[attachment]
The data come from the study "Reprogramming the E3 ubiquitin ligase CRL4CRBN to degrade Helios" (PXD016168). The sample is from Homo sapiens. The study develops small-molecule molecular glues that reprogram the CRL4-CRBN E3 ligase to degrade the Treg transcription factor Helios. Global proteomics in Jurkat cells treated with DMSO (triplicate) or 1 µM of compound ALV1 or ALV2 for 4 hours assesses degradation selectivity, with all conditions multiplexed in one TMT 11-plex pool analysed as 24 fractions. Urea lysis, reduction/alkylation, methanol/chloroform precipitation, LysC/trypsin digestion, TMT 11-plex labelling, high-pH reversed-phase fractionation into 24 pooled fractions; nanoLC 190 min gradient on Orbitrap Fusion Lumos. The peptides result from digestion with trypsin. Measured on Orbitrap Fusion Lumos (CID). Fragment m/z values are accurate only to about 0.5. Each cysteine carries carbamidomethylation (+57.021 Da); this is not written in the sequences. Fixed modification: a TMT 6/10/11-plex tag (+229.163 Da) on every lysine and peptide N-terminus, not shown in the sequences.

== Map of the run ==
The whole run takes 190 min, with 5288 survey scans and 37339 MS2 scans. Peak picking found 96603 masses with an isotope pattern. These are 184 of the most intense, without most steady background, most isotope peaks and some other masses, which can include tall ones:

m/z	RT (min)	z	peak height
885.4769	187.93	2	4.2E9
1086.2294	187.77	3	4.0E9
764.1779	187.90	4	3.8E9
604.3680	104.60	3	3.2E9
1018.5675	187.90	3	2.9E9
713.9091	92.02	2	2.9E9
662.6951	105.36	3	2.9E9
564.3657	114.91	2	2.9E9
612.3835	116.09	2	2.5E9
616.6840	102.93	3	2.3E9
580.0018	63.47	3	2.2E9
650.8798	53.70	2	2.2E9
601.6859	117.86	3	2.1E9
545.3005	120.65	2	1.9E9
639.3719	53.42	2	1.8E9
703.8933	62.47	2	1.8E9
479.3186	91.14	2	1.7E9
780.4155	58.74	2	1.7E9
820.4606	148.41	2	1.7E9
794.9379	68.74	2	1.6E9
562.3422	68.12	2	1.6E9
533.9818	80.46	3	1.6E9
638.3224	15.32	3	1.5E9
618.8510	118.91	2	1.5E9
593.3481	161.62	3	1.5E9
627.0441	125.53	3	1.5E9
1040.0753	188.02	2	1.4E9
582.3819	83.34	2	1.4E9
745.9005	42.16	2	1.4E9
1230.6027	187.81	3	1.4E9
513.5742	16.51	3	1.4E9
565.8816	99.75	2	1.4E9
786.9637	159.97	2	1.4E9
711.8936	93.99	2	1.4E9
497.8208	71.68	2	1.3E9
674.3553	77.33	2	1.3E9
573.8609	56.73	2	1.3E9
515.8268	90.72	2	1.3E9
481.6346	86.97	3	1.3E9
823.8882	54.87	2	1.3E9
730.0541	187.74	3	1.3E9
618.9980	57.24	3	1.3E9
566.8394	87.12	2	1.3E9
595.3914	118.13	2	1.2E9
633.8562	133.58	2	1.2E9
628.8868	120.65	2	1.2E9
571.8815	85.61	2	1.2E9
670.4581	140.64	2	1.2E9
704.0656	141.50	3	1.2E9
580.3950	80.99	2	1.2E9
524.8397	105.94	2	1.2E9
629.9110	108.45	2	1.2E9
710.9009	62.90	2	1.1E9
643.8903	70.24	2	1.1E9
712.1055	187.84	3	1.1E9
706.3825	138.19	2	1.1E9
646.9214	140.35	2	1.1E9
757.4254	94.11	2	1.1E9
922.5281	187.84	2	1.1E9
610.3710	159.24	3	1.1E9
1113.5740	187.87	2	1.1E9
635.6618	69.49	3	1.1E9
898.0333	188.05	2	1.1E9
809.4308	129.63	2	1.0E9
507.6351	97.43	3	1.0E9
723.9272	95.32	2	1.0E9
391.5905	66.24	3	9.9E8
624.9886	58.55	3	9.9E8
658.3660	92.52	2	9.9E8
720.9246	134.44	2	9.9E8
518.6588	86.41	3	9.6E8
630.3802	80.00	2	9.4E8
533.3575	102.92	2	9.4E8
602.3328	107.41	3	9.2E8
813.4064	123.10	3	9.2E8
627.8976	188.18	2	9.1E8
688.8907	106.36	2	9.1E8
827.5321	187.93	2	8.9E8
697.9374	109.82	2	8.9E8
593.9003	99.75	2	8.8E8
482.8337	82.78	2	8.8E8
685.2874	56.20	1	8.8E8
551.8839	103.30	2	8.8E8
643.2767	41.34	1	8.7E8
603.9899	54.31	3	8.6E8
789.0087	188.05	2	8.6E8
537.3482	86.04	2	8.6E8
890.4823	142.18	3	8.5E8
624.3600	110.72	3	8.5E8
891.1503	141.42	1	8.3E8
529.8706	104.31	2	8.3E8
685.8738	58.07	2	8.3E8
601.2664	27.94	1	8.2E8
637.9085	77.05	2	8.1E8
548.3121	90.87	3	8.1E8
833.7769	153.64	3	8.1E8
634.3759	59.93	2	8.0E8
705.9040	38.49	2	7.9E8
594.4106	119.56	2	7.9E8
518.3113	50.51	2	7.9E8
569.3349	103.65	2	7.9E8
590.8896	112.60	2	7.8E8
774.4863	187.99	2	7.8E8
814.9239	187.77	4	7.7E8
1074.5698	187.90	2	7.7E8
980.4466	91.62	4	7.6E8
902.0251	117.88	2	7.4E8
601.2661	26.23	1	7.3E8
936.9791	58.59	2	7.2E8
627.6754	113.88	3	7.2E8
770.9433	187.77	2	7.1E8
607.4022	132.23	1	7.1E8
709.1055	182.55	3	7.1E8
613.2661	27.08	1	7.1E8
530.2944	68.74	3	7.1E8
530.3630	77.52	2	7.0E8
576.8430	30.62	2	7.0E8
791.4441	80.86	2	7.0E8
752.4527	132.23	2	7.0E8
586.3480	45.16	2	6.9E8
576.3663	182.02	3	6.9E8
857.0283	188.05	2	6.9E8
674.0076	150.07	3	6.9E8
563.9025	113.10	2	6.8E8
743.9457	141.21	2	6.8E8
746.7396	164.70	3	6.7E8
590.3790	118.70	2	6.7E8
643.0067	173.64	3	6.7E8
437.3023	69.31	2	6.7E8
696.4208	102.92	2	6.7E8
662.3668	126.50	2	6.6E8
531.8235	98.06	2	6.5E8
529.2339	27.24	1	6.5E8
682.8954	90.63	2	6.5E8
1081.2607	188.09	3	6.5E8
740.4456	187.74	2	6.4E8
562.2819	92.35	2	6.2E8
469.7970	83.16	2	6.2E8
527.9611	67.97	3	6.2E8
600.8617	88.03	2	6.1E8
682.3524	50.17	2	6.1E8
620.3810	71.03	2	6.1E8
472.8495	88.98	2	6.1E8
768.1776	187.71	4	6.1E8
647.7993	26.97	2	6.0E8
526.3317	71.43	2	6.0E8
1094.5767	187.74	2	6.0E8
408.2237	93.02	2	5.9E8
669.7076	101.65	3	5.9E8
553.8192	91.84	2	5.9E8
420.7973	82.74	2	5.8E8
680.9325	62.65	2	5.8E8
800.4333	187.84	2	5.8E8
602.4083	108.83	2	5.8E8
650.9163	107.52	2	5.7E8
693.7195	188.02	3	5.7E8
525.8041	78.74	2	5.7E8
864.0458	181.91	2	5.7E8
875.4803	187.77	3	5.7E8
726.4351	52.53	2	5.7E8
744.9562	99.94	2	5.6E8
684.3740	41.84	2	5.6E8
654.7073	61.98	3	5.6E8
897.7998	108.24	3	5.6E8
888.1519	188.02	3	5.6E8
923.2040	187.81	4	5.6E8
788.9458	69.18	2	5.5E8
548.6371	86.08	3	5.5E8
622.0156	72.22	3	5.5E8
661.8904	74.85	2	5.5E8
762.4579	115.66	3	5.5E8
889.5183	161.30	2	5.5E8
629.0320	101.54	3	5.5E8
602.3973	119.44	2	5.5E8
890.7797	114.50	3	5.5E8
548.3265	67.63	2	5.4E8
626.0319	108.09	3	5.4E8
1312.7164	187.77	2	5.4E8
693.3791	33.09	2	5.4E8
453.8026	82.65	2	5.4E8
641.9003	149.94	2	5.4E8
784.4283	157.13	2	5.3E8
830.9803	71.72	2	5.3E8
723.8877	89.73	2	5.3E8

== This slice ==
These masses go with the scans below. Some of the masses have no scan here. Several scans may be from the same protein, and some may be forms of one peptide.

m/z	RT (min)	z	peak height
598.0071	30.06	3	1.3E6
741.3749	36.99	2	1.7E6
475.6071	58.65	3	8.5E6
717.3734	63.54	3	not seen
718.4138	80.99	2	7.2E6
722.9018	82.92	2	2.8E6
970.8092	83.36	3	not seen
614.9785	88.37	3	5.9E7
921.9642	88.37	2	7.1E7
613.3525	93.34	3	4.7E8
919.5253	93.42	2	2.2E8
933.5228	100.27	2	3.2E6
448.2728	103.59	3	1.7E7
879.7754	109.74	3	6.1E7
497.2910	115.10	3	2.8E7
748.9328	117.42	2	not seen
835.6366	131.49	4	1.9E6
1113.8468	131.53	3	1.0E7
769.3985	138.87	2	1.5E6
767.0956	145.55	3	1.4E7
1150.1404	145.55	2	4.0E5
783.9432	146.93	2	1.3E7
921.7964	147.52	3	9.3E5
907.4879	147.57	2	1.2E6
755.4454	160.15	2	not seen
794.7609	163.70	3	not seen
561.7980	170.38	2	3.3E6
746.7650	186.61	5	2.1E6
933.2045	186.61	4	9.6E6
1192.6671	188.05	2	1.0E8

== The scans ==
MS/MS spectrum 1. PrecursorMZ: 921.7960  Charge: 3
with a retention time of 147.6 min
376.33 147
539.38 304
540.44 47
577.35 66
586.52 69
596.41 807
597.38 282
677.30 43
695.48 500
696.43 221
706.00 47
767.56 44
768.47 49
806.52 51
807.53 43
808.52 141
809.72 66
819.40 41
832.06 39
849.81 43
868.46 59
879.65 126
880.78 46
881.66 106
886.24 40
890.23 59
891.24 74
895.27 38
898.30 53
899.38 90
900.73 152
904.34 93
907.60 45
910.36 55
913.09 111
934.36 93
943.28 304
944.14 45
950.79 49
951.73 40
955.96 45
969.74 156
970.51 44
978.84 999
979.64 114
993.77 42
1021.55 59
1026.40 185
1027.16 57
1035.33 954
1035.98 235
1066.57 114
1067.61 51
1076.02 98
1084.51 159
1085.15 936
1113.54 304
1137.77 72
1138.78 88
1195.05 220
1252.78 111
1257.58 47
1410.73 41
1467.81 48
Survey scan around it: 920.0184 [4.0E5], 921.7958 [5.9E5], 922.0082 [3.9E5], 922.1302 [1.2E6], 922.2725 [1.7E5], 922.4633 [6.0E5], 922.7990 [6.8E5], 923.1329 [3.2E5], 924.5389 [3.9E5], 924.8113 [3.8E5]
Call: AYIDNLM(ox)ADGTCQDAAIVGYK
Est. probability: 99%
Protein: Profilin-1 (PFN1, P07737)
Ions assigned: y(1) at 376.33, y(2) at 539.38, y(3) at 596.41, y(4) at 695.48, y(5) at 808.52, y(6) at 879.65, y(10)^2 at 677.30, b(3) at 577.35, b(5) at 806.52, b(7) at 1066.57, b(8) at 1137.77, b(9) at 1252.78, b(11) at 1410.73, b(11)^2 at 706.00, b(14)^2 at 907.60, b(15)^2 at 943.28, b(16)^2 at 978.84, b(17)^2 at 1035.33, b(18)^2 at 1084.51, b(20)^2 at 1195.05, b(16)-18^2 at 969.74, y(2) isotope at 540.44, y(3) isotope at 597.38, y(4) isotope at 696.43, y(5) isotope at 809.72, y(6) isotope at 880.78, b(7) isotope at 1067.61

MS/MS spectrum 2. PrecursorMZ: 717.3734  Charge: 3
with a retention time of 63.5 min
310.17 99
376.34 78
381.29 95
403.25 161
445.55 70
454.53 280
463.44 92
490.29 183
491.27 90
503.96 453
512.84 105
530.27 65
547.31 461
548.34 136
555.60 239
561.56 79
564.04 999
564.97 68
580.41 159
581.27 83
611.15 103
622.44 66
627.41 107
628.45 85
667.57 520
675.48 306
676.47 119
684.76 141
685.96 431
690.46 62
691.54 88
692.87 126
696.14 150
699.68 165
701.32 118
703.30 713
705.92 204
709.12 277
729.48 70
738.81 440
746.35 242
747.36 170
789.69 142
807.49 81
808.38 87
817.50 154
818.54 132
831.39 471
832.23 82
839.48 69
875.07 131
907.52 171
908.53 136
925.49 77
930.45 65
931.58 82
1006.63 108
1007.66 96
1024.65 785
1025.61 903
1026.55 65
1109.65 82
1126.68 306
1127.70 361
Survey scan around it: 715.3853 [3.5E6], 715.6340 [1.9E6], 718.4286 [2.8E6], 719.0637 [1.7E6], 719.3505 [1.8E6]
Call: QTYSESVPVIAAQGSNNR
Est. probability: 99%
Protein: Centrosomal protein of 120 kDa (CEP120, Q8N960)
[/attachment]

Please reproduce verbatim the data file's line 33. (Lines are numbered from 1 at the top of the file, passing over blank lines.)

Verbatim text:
745.9005	42.16	2	1.4E9